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Battlefield:Vietnam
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1969

January 1969


President Richard M. Nixon takes office as the new President of the United States. With regard to Vietnam, he promises to achieve "Peace With Honor." His aim is to negotiate a settlement that will allow the half million U.S. troops in Vietnam to be withdrawn, while still allowing South Vietnam to survive.
 
President Richard M. Nixon
February 1969


In spite of government restrictions, President Nixon authorizes Operation Menu, the bombing of North Vietnamese and Vietcong bases within Cambodia. Over the following four years, U.S. forces will drop more than a half million tons of bombs on Cambodia.
 
February 22, 1969


In a major offensive, assault teams and artillery attack American bases all over South Vietnam, killing 1,140 Americans. At the same time, South Vietnamese towns and cities are also hit. The heaviest fighting is around Saigon, but fights rage all over South Vietnam. Eventually, American artillery and airpower overwhelm the Vietcong offensive.
 
An American soldier leaps into a bunker during a Vietcong assault
April 1969


U.S. combat deaths in Vietnam exceed the 33,629 men killed in the Korean War.
 
June 8, 1969


President Nixon meets with South Vietnamese President Nguyen Van Thieu on Midway Island in the Pacific, and announces that 25,000 U.S. troops will be withdrawn immediately.
 
1970

April 29, 1970


South Vietnamese troops attack into Cambodia, pushing toward Vietcong bases. Two days later, a U.S. force of 30,000 -- including three U.S. divisions -- mount a second attack. Operations in Cambodia last for 60 days, and uncover vast North Vietnamese jungle supply depots. They capture 28,500 weapons, as well as over 16 million rounds of small arms ammunition, and 14 million pounds of rice. Although most Vietcong manage to escape across the Mekong, there are over 10,000 casualties.
 
1971

February 8, 1971


In Operation Lam Son 719, three South Vietnamese divisions drive into Laos to attack two major enemy bases. Unknowingly, they are walking into a North Vietnamese trap. Over the next month, more than 9,000 South Vietnamese troops are killed or wounded. More than two thirds of the South Vietnamese Army's armored vehicles are destroyed, along with hundreds of U.S. helicopters and planes.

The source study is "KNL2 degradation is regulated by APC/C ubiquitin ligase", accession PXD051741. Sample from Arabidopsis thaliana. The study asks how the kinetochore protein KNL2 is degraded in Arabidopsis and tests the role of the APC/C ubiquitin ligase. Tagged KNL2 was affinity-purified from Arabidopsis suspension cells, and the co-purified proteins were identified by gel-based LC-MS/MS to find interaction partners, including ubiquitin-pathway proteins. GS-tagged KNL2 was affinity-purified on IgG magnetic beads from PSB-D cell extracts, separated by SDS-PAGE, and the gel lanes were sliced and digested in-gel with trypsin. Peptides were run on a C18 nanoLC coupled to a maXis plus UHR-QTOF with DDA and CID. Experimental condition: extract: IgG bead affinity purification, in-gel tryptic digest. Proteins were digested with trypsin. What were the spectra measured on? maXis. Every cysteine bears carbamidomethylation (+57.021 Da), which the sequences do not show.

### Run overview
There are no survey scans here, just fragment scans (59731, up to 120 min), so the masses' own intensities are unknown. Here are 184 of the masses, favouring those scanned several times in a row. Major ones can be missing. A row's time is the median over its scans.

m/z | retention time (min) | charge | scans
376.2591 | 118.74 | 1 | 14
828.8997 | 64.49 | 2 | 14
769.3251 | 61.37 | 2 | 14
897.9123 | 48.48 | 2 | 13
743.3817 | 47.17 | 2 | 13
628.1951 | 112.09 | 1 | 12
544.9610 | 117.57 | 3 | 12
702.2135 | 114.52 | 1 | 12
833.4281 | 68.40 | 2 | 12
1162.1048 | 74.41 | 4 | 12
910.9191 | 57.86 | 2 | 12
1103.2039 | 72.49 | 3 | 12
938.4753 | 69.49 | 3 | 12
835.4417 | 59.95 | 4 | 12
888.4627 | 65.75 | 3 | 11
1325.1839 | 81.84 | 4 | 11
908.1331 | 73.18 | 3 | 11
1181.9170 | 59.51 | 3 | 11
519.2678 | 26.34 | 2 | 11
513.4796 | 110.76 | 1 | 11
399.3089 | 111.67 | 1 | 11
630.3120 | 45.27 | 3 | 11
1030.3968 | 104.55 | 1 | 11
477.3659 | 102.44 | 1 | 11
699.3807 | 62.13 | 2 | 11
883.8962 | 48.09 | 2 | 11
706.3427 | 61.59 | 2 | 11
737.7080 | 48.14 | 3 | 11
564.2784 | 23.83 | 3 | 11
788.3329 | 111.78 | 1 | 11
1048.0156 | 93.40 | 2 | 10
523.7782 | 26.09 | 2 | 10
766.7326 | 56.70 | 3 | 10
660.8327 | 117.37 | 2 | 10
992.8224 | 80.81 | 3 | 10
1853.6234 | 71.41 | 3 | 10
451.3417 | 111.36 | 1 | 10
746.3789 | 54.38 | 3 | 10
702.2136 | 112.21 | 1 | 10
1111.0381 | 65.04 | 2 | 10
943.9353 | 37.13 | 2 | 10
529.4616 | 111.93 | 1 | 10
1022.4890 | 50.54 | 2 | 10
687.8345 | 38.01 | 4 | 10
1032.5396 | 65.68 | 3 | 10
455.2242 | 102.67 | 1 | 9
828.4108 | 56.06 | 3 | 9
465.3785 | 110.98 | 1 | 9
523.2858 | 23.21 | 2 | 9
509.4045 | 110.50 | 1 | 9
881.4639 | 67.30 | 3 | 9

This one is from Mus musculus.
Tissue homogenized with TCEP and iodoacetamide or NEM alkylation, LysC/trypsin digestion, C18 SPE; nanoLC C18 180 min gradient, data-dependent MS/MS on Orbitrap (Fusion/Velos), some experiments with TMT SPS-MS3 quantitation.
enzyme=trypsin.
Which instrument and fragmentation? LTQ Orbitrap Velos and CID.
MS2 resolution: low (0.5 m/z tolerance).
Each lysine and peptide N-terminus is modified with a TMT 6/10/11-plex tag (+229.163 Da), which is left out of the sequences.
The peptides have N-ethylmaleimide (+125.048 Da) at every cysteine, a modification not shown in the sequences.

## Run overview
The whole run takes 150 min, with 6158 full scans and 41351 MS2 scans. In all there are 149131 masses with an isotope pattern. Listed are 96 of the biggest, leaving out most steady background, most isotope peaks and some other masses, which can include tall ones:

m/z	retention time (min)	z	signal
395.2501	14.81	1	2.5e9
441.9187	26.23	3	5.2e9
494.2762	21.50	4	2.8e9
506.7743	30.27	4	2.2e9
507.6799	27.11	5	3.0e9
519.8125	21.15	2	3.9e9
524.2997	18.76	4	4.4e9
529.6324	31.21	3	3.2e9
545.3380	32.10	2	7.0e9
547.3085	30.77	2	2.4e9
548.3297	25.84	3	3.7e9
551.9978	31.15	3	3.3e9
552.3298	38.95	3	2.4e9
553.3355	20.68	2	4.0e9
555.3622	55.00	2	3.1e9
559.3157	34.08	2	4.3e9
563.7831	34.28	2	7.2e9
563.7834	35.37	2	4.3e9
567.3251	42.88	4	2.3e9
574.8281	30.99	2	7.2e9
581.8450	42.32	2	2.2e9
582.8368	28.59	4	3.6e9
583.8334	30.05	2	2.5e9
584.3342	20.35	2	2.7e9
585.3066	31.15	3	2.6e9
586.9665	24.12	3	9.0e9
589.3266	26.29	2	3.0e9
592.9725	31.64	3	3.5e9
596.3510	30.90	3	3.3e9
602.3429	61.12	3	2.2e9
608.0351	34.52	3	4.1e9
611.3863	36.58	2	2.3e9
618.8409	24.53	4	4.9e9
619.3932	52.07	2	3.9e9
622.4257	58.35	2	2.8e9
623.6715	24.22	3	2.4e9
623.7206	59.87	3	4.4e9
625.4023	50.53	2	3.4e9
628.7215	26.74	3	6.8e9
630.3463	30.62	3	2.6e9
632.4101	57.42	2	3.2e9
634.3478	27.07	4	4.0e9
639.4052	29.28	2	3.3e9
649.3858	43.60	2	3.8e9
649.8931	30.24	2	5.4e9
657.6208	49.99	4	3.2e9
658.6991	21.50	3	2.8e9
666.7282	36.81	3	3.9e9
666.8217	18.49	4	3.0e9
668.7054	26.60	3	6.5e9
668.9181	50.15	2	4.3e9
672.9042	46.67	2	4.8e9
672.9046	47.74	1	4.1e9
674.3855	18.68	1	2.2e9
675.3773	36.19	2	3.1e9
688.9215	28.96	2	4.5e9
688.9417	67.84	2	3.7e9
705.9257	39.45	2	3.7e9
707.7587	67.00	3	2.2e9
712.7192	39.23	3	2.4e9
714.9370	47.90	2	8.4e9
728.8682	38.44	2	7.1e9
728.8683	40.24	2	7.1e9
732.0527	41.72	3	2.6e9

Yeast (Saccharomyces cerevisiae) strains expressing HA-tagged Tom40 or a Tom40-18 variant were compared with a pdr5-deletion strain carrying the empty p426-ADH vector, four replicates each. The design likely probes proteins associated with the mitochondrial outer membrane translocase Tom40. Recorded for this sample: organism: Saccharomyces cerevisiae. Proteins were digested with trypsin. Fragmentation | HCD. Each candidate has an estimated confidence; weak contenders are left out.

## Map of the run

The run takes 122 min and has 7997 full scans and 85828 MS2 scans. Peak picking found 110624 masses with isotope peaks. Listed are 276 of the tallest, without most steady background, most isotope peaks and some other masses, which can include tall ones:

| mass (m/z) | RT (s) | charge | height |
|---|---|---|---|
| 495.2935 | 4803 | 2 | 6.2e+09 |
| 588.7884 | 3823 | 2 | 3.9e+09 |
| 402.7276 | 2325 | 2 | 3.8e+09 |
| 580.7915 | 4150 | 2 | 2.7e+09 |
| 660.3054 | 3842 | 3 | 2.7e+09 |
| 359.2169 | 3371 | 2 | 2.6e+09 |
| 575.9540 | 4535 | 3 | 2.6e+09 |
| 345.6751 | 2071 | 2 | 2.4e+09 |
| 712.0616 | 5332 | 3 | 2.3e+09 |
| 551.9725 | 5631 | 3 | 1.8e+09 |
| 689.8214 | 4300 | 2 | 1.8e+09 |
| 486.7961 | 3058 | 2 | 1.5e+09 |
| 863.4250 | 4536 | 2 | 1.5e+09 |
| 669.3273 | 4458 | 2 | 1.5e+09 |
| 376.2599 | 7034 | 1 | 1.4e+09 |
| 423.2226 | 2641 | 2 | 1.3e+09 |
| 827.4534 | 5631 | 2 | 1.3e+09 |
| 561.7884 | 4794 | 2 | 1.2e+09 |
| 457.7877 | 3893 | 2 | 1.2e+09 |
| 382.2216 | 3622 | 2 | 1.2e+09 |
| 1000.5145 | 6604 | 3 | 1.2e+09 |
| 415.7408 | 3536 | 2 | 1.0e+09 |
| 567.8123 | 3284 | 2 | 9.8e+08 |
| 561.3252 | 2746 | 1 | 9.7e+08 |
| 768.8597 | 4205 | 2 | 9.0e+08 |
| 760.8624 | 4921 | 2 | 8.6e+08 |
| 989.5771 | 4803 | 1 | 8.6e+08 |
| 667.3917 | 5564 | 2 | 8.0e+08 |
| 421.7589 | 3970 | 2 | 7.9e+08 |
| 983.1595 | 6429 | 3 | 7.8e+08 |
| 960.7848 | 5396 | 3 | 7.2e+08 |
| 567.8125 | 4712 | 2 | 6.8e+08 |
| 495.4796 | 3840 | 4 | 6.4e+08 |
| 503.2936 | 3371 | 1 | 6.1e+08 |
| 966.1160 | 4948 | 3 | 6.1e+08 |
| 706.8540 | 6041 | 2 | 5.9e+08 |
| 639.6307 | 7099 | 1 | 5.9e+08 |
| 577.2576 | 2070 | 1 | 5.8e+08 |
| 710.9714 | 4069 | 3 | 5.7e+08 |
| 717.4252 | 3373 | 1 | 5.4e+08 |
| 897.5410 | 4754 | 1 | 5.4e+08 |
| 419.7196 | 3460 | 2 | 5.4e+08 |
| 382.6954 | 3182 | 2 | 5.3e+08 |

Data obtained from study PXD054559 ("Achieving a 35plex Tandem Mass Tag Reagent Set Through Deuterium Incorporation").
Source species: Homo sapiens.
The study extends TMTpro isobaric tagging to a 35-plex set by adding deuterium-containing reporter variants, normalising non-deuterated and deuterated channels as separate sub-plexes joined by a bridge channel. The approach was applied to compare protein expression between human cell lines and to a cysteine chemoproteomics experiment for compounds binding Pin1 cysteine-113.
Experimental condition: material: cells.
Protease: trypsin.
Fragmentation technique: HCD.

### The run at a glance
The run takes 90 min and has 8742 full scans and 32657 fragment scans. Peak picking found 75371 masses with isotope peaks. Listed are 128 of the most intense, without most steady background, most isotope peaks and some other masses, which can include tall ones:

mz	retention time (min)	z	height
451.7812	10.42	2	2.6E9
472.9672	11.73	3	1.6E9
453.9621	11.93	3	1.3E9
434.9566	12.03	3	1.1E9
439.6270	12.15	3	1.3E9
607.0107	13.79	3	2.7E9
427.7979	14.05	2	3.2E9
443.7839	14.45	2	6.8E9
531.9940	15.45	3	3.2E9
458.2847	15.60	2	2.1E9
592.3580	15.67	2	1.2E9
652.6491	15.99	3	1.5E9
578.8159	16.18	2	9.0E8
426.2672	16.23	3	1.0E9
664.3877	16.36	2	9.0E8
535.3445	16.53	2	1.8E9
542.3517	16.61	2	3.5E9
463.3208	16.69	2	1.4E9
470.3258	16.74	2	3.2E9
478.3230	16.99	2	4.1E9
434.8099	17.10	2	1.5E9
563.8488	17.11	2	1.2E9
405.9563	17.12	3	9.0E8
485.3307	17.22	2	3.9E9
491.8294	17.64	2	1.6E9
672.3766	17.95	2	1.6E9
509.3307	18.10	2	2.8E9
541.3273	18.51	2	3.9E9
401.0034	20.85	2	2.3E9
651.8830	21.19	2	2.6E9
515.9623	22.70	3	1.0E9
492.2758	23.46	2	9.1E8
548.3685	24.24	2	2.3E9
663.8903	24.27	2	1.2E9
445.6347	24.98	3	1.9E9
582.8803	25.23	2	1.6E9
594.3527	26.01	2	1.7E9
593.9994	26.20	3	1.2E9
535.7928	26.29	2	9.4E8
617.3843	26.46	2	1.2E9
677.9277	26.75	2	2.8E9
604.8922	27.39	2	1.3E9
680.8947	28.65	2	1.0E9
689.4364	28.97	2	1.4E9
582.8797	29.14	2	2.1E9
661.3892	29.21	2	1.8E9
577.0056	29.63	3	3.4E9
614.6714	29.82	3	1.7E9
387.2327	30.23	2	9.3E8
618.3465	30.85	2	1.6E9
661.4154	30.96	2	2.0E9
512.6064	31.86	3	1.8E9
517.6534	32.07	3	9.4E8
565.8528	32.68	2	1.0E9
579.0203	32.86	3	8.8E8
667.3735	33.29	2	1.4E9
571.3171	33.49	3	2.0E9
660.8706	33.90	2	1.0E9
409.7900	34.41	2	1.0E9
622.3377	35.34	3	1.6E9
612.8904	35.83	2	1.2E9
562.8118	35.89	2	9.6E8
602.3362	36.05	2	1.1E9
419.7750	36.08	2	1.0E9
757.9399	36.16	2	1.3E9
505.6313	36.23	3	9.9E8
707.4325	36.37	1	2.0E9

A South Vietnamese soldier crouches behind a hill in Operation Lam Son 719
Summer 1971


While herbicides containing Dioxin were banned for use by the U.S. Department of Agriculture in 1968, spraying of Agent Orange continues in Vietnam until 1971. Operation Ranchhand has sprayed 11 million gallons of Agent Orange -- containing 240 pounds of the lethal chemical Dioxin -- on South Vietnam. More than one seventh of the country's total area has been laid waste.
 
1972

January 1, 1972


Only 133,000 U.S. servicemen remain in South Vietnam. Two thirds of America's troops have gone in two years. The ground war is now almost exclusively the responsibility of South Vietnam, which has over 1,000,000 men enlisted in its armed forces.
 
March 30, 1972


Massed North Vietnamese Army artillery open a shattering barrage, targeting South Vietnamese positions across the DMZ. Upwards of 20,000 NVA troops cross the DMZ, forcing the South Vietnamese units into a retreat. The Southern defense is thrown into complete chaos. Intelligence reports had predicted a Northern attack, but no one had expected it to come on the DMZ.
 
South Vietnamese defend ineffectively against the North
April 1, 1972


North Vietnamese soldiers push toward the city of Hue, which is defended by a South Vietnamese division and a division of U.S. Marines. But by April 9, the NVA are forced to halt attacks and resupply.
 
April 13, 1972


In an assault spearheaded by tanks, NVA troops manage to seize control of the northern part of the city. But the 4,000 South Vietnamese men defending the city, reinforced by elite airborne units, hold their positions and launch furious counterattacks. American B-52 bombers also help with the defense. A month later, Vietcong forces withdraw.
 
Civilians flee from Hue in the face of the North Vietnamese's advance
April 27, 1972


Two weeks after the initial attack, North Vietnamese forces again battle toward Quang Tri City. The defending South Vietnamese division retreats. By April 29, the NVA takes Dong Ha, and by May 1, Quang Tri City.
 
July 19, 1972


With U.S. air support, the South Vietnamese Army begins a drive to recapture Binh Dinh province and its cities. The battles last until September 15, by which time Quong Tri has been reduced to rubble. Nevertheless, the NVA retains control of the northern part of the province.
 
December 13, 1972


In Paris, peace talks between the North Vietnamese and the Americans breakdown.
 
Peace talks in Paris
December 18, 1972


By order of the president, a new bombing campaign starts against the North Vietnamese. Operation Linebacker Two lasts for 12 days, including a three day bombing period by up to 120 B-52s. Strategic surgical strikes are planned on fighter airfields, transport targets and supply depots in and around Hanoi and Haiphong. U.S. aircraft drop more than 20,000 tons of bombs in this operation. Twenty-six U.S. planes are lost, and 93 airmen are killed, captured or missing. North Vietnam admits to between 1,300 and 1,600 dead.
 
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Battlefield:Vietnam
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